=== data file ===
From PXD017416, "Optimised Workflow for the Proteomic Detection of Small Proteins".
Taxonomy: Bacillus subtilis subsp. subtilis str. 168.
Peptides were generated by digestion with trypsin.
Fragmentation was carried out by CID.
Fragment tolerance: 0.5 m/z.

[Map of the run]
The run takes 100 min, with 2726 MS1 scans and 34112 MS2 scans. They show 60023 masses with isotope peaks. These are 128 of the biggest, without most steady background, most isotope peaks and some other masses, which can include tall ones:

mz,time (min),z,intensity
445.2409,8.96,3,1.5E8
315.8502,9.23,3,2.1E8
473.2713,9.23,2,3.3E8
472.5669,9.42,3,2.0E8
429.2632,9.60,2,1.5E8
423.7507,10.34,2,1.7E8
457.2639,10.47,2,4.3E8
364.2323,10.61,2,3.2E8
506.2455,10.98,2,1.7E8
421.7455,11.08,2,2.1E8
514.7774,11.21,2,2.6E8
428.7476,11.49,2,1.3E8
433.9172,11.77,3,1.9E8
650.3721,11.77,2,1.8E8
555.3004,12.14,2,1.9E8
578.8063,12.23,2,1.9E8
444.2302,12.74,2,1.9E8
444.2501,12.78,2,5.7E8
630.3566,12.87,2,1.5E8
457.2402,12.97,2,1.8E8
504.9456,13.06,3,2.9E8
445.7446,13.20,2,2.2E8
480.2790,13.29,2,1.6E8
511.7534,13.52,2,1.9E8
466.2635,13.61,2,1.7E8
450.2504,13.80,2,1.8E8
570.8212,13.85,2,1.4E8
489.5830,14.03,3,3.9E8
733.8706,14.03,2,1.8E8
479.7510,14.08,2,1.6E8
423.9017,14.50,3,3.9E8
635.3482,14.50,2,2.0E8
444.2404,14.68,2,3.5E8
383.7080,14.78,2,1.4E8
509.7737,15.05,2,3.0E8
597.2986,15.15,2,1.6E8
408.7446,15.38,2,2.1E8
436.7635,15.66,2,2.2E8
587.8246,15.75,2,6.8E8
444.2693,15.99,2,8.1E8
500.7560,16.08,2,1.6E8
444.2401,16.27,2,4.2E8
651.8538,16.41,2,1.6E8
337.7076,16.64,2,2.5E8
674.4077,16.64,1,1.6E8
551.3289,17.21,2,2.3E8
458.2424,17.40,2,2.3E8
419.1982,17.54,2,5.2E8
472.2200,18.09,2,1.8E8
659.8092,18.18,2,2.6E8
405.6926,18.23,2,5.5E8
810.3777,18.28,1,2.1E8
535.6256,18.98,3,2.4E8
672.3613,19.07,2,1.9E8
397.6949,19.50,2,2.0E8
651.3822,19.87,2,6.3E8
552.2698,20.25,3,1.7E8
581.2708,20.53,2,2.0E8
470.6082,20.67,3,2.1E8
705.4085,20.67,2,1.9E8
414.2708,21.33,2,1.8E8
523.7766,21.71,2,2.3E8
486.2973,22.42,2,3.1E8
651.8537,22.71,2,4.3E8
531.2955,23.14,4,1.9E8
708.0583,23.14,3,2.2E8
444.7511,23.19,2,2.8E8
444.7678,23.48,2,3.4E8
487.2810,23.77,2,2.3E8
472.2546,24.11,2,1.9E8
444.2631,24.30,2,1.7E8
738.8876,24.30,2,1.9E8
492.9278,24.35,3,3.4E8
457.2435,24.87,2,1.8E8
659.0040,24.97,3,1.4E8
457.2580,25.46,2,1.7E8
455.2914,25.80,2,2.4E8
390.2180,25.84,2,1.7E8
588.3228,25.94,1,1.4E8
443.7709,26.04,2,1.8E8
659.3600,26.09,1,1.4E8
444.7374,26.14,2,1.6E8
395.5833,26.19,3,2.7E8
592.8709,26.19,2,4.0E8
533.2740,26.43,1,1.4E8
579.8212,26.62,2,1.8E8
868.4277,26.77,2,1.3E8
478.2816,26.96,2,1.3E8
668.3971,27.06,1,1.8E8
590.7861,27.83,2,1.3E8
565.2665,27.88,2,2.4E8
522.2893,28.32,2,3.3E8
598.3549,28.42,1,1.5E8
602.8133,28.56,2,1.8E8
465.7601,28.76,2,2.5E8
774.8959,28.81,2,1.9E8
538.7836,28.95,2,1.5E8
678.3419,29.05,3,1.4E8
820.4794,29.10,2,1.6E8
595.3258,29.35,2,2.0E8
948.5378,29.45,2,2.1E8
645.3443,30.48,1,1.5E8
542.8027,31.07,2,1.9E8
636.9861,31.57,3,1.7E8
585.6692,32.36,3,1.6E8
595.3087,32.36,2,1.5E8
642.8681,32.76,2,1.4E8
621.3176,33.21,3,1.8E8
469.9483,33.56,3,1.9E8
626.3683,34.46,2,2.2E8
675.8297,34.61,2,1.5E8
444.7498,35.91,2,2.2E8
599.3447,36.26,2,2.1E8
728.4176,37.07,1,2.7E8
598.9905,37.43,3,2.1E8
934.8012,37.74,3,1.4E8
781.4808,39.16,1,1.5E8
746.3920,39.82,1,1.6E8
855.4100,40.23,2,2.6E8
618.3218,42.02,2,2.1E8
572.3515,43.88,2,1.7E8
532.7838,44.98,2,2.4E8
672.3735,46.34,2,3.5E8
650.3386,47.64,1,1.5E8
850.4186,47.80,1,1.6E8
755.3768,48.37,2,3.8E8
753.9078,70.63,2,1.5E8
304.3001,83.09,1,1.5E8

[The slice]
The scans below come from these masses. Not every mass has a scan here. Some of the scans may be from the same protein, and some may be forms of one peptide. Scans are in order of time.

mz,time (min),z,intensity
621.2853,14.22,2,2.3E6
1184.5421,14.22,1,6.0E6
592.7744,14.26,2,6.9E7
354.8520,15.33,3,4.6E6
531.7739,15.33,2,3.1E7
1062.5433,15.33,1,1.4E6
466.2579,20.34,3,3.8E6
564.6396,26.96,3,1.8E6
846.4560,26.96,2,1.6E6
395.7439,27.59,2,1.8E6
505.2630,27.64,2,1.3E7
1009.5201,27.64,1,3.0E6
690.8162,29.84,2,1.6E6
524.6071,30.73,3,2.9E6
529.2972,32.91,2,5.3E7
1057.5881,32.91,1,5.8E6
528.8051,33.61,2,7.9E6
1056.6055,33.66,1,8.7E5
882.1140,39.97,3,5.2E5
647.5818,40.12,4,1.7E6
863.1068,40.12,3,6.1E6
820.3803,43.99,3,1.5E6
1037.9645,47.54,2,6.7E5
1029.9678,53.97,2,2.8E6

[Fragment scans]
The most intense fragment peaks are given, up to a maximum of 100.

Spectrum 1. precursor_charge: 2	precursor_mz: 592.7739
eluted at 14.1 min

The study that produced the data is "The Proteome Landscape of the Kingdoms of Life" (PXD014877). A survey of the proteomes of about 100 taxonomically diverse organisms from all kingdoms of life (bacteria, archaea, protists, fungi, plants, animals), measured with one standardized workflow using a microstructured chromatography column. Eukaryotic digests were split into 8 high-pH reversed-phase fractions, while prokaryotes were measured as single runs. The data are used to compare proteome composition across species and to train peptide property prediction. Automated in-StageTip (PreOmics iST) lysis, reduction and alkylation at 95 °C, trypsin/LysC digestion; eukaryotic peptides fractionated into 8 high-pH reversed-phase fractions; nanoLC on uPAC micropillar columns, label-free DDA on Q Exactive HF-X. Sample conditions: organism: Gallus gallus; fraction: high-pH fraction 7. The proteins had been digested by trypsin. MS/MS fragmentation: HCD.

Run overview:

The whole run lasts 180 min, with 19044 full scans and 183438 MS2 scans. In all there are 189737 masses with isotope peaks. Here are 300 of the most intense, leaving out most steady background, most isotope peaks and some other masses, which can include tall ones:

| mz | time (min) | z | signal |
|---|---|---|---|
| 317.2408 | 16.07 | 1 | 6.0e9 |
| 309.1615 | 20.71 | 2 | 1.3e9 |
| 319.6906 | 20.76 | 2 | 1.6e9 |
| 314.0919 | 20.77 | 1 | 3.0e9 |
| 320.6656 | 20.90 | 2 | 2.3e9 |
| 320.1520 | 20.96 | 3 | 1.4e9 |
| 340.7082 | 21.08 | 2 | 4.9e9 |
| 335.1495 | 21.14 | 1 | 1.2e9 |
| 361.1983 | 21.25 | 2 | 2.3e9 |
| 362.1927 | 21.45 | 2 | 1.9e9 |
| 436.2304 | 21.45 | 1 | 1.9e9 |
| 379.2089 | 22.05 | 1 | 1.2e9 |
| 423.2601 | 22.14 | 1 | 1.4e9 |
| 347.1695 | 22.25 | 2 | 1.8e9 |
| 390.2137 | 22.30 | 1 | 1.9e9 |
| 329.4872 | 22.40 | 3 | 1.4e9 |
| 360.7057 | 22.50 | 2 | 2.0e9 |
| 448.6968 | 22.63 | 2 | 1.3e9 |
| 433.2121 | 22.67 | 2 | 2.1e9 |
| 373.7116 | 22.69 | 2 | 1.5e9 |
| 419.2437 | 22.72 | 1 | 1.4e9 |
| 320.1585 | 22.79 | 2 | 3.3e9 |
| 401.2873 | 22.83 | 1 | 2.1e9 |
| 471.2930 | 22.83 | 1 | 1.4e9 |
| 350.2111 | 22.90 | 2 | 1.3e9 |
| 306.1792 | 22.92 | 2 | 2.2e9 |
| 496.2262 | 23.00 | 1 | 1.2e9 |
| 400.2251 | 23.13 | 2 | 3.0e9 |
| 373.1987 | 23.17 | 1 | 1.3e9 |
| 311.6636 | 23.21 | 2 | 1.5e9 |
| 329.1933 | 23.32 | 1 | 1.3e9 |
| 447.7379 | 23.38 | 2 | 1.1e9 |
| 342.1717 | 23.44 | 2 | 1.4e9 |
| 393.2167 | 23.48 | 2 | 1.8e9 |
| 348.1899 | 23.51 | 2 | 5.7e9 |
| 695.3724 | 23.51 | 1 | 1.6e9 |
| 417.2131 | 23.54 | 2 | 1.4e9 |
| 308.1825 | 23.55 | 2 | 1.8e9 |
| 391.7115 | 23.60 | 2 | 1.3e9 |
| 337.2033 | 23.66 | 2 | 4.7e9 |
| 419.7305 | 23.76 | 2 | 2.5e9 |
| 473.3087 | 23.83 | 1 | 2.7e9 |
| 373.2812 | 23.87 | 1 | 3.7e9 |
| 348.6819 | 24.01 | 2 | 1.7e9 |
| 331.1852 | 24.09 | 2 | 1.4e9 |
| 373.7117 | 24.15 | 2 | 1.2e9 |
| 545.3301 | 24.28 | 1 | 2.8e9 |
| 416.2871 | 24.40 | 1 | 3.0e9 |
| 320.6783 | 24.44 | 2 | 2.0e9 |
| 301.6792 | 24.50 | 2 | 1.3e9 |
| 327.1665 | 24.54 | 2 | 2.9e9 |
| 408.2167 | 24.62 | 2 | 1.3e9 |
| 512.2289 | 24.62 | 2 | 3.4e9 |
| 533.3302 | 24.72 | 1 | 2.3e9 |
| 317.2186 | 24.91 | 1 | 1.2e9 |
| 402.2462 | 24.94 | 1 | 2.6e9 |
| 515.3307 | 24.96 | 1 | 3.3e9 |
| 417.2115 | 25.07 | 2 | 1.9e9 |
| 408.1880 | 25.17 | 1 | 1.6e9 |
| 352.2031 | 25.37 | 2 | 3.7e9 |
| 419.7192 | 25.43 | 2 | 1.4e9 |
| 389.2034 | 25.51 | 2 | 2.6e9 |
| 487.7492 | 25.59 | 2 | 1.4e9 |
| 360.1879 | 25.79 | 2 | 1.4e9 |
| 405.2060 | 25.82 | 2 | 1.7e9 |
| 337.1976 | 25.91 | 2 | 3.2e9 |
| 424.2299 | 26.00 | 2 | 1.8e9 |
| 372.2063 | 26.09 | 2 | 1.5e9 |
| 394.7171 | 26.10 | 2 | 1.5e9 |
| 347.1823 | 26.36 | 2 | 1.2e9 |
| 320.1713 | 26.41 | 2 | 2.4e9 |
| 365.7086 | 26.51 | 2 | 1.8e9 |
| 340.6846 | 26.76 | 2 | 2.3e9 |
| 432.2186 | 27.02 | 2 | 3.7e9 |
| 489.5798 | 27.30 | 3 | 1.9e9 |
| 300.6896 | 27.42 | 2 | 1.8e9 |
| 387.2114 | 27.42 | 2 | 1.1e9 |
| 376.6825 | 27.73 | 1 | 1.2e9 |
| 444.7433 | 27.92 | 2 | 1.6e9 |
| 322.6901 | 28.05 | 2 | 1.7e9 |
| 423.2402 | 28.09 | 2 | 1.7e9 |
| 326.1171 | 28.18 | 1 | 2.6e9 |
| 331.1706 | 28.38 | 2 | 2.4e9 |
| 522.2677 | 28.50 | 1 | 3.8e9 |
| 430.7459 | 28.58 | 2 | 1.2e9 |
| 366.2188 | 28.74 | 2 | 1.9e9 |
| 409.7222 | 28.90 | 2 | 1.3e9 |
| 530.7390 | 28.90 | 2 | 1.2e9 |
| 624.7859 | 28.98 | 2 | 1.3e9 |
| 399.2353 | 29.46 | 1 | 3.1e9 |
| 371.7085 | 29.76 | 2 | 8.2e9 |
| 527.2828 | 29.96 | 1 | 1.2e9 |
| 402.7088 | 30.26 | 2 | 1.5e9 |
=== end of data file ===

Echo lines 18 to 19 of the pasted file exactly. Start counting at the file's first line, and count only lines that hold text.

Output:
421.7455,11.08,2,2.1E8
514.7774,11.21,2,2.6E8